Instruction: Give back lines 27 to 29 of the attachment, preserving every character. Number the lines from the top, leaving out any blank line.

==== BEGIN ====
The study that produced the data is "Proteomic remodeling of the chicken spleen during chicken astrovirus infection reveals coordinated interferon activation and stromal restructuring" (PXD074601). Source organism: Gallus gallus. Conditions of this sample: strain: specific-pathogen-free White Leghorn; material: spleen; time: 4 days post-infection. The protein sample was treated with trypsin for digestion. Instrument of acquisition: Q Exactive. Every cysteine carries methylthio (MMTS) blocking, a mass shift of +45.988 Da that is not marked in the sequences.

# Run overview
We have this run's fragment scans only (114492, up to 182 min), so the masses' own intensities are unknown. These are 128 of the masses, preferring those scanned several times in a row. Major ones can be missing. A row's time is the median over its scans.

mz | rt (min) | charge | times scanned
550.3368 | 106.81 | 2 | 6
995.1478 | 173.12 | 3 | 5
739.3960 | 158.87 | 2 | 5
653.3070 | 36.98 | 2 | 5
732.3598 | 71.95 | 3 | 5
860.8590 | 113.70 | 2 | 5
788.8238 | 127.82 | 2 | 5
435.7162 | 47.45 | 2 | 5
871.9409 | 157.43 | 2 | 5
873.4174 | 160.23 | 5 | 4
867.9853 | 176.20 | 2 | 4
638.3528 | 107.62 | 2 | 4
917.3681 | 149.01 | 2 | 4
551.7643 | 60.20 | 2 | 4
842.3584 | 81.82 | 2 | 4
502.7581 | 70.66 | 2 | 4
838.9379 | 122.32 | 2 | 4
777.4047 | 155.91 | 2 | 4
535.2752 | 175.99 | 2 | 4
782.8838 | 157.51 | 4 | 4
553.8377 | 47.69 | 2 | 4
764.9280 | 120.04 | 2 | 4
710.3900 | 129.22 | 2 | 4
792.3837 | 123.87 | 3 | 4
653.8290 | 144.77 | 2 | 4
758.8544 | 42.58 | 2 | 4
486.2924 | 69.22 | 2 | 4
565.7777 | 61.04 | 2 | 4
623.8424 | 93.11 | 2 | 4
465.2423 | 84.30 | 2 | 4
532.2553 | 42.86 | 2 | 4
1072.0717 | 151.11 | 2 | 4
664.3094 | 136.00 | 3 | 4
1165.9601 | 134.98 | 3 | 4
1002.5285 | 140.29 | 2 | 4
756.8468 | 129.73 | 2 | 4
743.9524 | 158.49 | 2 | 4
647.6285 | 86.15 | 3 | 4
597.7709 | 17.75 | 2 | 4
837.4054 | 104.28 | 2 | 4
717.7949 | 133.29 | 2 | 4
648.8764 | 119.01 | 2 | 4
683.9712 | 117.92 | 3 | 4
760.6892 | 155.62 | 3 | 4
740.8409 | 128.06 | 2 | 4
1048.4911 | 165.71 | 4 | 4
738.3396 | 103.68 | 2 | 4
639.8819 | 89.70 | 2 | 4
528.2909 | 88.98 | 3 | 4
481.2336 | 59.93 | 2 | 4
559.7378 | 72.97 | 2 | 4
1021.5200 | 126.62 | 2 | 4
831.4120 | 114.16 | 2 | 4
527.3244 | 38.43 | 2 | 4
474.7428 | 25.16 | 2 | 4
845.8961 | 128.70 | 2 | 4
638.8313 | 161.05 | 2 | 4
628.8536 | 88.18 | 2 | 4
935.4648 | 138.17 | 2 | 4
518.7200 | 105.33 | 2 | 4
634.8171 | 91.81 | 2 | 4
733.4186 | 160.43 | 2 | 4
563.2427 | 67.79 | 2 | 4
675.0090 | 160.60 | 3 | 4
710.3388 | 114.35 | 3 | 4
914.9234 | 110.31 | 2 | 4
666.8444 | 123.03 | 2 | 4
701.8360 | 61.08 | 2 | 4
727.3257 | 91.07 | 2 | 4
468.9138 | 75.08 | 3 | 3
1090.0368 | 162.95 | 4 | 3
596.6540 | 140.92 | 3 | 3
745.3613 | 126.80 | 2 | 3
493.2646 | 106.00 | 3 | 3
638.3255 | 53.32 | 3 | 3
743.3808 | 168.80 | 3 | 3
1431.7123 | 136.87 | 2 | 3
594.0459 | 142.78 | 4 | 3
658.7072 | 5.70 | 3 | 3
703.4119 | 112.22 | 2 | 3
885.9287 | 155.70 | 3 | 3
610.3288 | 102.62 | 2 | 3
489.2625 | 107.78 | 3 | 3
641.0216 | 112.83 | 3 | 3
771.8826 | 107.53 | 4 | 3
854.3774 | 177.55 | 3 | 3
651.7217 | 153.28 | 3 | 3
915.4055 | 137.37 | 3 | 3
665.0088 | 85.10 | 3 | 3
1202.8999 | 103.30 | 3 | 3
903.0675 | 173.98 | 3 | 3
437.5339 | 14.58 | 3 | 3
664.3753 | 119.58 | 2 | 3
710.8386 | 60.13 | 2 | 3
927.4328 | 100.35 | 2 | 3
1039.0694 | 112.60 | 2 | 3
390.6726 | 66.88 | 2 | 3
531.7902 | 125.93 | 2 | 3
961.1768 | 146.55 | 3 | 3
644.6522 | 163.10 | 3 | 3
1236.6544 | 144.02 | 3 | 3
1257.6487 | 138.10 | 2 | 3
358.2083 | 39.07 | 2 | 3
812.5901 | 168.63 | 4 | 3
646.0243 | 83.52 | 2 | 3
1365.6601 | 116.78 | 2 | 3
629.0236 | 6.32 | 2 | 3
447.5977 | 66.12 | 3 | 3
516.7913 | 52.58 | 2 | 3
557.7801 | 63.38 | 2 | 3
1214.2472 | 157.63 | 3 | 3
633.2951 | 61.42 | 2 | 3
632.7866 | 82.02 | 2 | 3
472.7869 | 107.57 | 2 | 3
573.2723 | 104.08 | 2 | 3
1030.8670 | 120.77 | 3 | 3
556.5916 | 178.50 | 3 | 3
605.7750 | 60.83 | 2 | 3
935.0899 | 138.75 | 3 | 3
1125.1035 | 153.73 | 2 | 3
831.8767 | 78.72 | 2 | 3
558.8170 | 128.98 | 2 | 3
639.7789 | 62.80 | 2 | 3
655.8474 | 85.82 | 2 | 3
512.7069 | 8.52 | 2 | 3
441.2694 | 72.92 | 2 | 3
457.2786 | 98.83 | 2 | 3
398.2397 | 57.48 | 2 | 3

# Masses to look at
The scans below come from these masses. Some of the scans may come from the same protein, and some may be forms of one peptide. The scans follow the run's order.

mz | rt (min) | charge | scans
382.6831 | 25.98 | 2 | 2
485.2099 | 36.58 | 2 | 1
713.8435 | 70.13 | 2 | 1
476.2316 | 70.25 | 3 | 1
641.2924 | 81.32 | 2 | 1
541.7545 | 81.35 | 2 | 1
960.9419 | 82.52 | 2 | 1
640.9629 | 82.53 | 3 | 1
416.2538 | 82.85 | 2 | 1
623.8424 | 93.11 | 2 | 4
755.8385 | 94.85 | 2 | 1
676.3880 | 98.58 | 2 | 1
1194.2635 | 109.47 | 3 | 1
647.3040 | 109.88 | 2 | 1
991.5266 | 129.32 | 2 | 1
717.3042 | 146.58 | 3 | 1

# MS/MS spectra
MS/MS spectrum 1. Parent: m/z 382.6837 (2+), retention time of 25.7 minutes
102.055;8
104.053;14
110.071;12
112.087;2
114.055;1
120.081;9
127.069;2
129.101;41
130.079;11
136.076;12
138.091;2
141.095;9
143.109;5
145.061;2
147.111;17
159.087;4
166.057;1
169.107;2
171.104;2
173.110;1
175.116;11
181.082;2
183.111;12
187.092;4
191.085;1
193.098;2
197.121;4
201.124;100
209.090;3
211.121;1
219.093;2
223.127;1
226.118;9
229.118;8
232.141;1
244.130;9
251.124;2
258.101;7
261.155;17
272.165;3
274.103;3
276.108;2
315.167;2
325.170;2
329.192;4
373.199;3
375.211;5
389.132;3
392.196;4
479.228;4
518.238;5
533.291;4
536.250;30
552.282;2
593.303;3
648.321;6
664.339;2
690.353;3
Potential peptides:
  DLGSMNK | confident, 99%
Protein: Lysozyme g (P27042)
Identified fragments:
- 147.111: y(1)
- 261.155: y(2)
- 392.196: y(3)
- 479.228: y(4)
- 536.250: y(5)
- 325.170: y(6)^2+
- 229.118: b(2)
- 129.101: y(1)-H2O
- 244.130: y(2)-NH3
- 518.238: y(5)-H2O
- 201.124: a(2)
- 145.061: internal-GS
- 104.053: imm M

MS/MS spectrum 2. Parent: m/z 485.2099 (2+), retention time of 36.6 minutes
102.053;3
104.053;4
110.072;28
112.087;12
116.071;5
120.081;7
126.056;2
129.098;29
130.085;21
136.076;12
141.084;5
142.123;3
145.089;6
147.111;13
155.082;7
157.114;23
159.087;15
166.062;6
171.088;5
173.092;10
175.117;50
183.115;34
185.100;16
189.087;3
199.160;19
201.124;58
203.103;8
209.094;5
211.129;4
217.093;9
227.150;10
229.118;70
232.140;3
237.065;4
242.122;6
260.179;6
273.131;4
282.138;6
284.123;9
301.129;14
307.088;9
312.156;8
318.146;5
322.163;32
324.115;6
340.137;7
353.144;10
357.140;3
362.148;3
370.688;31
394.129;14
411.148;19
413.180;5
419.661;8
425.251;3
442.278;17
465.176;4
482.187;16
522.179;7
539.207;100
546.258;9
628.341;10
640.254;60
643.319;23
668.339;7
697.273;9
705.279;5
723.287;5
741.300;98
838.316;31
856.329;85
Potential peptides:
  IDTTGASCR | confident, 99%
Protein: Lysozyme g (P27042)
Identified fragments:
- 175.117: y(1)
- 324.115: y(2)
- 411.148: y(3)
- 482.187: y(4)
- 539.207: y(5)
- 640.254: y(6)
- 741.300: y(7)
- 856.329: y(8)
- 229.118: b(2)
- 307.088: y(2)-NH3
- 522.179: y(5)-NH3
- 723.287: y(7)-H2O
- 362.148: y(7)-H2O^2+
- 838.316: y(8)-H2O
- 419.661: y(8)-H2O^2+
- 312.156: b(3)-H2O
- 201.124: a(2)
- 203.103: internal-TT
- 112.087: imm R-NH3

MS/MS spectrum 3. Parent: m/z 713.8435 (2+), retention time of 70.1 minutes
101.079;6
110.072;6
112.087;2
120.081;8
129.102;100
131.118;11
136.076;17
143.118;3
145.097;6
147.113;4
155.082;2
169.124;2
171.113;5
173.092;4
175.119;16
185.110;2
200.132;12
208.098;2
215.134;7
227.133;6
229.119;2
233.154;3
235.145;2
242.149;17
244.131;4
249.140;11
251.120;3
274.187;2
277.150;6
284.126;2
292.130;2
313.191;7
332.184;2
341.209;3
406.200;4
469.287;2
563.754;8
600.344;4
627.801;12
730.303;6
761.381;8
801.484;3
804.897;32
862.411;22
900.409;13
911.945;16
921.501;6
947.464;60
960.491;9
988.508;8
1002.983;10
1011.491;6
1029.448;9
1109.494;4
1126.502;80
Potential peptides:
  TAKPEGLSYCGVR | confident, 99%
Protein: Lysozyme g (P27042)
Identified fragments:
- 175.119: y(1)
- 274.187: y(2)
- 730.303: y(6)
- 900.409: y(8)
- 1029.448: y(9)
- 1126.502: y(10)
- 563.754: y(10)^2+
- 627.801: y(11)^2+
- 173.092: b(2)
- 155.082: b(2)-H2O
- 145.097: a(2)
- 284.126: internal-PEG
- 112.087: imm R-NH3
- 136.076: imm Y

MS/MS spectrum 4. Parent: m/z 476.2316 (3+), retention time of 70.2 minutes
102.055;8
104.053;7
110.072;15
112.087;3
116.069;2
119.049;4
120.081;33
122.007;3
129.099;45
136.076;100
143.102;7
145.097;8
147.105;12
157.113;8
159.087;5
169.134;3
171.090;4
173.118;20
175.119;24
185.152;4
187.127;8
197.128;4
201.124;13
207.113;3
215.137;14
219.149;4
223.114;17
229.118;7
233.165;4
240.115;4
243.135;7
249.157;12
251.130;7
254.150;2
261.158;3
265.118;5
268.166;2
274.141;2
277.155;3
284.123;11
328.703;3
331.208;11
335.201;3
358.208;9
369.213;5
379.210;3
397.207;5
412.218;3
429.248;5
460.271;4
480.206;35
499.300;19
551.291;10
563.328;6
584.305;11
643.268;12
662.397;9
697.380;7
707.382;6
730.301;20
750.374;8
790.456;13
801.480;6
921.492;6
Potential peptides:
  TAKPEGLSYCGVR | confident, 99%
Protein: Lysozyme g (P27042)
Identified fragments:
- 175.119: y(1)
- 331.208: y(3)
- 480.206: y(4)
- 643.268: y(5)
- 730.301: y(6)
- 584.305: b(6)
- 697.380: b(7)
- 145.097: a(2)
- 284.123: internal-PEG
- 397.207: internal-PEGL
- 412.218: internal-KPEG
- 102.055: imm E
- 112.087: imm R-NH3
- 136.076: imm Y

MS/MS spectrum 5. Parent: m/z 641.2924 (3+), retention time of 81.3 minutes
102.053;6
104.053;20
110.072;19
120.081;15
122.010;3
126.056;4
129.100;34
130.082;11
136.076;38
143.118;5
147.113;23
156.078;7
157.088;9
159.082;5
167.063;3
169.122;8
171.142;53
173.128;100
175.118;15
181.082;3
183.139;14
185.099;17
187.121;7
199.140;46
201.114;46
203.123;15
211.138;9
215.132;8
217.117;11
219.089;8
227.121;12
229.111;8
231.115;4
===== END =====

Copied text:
710.3900 | 129.22 | 2 | 4
792.3837 | 123.87 | 3 | 4
653.8290 | 144.77 | 2 | 4